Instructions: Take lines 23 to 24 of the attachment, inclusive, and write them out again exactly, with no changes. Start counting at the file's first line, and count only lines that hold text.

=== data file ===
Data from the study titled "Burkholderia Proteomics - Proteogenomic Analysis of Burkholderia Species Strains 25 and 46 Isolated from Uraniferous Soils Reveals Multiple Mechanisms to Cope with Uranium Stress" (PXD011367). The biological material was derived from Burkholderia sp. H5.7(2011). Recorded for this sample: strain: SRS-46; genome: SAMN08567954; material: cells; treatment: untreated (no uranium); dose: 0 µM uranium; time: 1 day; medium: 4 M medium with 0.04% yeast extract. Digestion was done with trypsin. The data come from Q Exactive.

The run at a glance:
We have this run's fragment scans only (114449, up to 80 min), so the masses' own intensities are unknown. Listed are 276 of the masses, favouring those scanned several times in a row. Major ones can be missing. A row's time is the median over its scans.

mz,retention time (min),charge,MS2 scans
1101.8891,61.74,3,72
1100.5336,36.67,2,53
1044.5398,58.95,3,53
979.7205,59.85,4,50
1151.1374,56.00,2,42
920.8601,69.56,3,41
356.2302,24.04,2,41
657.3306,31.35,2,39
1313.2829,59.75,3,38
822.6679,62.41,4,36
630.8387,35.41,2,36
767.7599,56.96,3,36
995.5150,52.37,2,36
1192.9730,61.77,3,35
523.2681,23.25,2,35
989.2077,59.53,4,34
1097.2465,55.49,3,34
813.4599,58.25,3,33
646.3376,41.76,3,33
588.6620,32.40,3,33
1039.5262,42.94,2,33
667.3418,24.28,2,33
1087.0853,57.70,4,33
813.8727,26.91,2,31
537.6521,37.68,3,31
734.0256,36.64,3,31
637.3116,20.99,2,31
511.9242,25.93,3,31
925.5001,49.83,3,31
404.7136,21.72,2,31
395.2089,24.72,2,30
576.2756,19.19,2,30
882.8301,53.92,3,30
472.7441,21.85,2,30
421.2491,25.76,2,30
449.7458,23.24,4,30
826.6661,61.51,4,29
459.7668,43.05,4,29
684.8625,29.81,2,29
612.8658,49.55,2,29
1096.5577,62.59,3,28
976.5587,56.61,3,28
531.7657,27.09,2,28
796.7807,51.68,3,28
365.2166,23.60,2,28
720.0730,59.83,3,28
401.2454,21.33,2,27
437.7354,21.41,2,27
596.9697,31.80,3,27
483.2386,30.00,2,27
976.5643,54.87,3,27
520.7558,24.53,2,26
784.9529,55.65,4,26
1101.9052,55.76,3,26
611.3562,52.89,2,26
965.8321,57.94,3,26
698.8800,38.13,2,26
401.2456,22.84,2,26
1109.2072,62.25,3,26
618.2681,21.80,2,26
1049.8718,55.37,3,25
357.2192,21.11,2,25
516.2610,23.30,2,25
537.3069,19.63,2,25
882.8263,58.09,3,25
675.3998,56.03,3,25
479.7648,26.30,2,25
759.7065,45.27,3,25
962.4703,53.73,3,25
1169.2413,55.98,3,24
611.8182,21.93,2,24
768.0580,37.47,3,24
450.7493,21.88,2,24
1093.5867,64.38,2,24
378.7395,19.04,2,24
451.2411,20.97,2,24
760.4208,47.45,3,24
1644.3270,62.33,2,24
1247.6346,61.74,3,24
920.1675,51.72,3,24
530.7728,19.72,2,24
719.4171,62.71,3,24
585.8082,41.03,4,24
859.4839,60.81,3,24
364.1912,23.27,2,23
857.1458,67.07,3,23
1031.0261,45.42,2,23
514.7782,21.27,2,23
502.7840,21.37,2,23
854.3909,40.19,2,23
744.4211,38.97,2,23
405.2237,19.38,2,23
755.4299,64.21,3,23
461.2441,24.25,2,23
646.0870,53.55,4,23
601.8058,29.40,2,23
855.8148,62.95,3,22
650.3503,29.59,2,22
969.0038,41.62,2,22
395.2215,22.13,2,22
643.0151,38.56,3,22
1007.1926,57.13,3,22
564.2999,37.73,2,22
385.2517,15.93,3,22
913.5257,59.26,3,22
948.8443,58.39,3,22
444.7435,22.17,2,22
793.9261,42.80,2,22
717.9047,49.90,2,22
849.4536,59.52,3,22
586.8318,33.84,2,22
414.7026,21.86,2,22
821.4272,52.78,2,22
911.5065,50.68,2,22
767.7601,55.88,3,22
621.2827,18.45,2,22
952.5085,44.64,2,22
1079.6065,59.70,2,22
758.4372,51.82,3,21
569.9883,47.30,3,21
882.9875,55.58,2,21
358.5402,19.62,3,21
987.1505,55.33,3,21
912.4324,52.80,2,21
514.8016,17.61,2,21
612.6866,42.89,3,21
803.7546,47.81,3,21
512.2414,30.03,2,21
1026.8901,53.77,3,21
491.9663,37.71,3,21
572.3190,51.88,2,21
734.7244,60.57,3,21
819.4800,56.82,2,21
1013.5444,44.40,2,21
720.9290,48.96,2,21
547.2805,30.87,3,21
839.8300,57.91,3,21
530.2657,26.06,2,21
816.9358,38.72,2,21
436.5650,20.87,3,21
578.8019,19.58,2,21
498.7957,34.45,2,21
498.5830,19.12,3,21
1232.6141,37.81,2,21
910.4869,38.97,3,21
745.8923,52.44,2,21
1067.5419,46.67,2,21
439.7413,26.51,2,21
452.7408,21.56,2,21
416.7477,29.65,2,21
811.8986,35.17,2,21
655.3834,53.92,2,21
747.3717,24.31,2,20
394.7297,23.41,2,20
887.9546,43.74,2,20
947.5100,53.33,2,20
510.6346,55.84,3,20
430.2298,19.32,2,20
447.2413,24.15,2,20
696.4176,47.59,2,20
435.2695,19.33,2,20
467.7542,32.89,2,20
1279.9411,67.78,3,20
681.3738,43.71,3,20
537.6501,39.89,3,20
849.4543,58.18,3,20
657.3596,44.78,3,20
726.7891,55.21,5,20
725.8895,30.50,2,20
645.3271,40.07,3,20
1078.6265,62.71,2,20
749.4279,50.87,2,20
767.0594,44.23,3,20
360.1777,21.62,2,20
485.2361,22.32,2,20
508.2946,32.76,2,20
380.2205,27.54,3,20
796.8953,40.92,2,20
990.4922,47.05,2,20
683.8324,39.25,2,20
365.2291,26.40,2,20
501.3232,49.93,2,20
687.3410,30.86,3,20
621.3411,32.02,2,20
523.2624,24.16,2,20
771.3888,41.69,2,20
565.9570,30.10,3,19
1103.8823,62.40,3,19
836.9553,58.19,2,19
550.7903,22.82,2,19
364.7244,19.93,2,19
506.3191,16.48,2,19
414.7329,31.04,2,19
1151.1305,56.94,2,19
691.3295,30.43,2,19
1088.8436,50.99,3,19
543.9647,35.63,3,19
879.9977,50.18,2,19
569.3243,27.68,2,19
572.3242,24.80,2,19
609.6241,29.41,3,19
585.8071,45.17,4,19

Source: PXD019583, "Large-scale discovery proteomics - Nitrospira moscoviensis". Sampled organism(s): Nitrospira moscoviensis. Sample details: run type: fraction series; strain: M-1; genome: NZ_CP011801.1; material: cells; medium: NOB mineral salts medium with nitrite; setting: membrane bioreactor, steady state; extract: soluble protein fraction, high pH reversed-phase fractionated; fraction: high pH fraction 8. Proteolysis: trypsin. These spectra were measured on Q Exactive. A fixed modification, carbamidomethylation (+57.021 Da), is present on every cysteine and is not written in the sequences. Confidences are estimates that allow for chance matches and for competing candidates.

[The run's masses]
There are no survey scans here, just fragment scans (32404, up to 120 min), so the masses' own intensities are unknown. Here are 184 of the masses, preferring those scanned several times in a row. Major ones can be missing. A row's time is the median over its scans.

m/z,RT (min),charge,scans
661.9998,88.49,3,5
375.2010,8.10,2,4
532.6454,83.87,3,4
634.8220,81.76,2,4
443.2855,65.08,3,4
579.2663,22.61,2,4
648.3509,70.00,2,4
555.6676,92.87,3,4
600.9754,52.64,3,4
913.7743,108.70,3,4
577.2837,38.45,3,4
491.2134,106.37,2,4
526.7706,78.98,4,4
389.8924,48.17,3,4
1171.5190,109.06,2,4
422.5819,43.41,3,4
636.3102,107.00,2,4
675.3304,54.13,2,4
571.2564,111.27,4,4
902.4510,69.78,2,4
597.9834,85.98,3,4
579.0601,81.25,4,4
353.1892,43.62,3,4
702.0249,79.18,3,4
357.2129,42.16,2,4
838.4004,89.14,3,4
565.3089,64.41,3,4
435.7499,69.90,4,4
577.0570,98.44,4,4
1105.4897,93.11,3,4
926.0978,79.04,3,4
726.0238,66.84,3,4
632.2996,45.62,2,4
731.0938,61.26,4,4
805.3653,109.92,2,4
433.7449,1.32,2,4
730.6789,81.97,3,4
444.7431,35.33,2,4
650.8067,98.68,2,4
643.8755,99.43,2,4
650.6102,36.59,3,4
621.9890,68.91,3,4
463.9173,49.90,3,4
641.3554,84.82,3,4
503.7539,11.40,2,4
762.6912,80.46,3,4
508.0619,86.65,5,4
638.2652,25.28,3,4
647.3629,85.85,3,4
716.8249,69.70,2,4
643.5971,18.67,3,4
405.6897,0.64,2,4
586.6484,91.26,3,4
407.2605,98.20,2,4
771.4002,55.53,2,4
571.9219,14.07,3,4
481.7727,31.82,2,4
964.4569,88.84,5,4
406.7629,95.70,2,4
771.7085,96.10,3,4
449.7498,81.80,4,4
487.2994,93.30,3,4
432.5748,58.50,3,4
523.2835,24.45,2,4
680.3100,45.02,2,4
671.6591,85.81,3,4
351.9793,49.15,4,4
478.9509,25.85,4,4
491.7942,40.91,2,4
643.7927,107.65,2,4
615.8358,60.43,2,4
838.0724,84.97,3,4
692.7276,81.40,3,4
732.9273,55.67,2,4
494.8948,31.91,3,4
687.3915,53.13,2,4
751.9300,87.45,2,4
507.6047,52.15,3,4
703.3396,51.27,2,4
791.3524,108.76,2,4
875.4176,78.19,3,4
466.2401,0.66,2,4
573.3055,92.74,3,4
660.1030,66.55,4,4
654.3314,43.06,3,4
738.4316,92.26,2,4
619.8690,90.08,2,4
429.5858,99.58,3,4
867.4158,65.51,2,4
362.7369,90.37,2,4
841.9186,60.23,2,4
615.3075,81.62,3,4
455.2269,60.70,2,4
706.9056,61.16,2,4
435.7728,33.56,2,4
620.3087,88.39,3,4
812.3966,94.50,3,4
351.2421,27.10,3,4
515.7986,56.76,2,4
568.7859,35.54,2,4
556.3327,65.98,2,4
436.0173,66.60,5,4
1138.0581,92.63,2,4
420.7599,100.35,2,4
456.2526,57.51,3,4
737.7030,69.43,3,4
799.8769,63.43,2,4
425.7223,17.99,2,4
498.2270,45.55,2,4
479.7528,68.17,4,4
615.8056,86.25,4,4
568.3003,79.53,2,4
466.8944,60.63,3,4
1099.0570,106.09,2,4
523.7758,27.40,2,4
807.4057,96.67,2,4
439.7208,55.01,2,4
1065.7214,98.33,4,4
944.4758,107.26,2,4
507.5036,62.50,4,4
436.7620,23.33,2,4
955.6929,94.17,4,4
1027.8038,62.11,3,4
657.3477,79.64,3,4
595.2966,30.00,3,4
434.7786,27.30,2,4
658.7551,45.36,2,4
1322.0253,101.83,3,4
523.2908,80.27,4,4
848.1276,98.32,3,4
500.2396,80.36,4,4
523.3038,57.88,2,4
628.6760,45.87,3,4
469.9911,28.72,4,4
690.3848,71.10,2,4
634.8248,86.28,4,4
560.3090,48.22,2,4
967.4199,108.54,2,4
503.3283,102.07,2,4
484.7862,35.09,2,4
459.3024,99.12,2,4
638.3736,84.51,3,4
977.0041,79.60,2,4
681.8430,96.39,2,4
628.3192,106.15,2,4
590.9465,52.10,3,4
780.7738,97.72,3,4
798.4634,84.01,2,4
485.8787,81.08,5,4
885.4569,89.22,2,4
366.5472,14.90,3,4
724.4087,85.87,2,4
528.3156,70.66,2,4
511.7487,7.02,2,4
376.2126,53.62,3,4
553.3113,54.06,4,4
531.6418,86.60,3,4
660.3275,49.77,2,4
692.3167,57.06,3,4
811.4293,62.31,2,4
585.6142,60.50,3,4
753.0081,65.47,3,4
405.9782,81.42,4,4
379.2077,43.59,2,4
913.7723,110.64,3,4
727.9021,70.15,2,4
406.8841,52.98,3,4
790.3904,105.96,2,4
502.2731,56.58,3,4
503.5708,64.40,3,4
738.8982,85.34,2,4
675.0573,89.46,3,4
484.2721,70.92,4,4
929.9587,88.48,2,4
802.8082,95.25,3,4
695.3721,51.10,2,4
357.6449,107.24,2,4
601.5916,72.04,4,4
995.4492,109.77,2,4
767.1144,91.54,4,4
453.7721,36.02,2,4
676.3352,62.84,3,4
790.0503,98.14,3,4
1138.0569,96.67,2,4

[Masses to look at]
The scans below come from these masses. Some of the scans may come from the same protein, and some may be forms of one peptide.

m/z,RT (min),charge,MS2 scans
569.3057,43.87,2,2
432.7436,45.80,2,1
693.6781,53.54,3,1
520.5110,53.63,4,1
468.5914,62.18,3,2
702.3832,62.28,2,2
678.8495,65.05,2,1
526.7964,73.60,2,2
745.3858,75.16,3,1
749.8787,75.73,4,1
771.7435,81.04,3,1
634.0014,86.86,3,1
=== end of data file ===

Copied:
646.3376,41.76,3,33
588.6620,32.40,3,33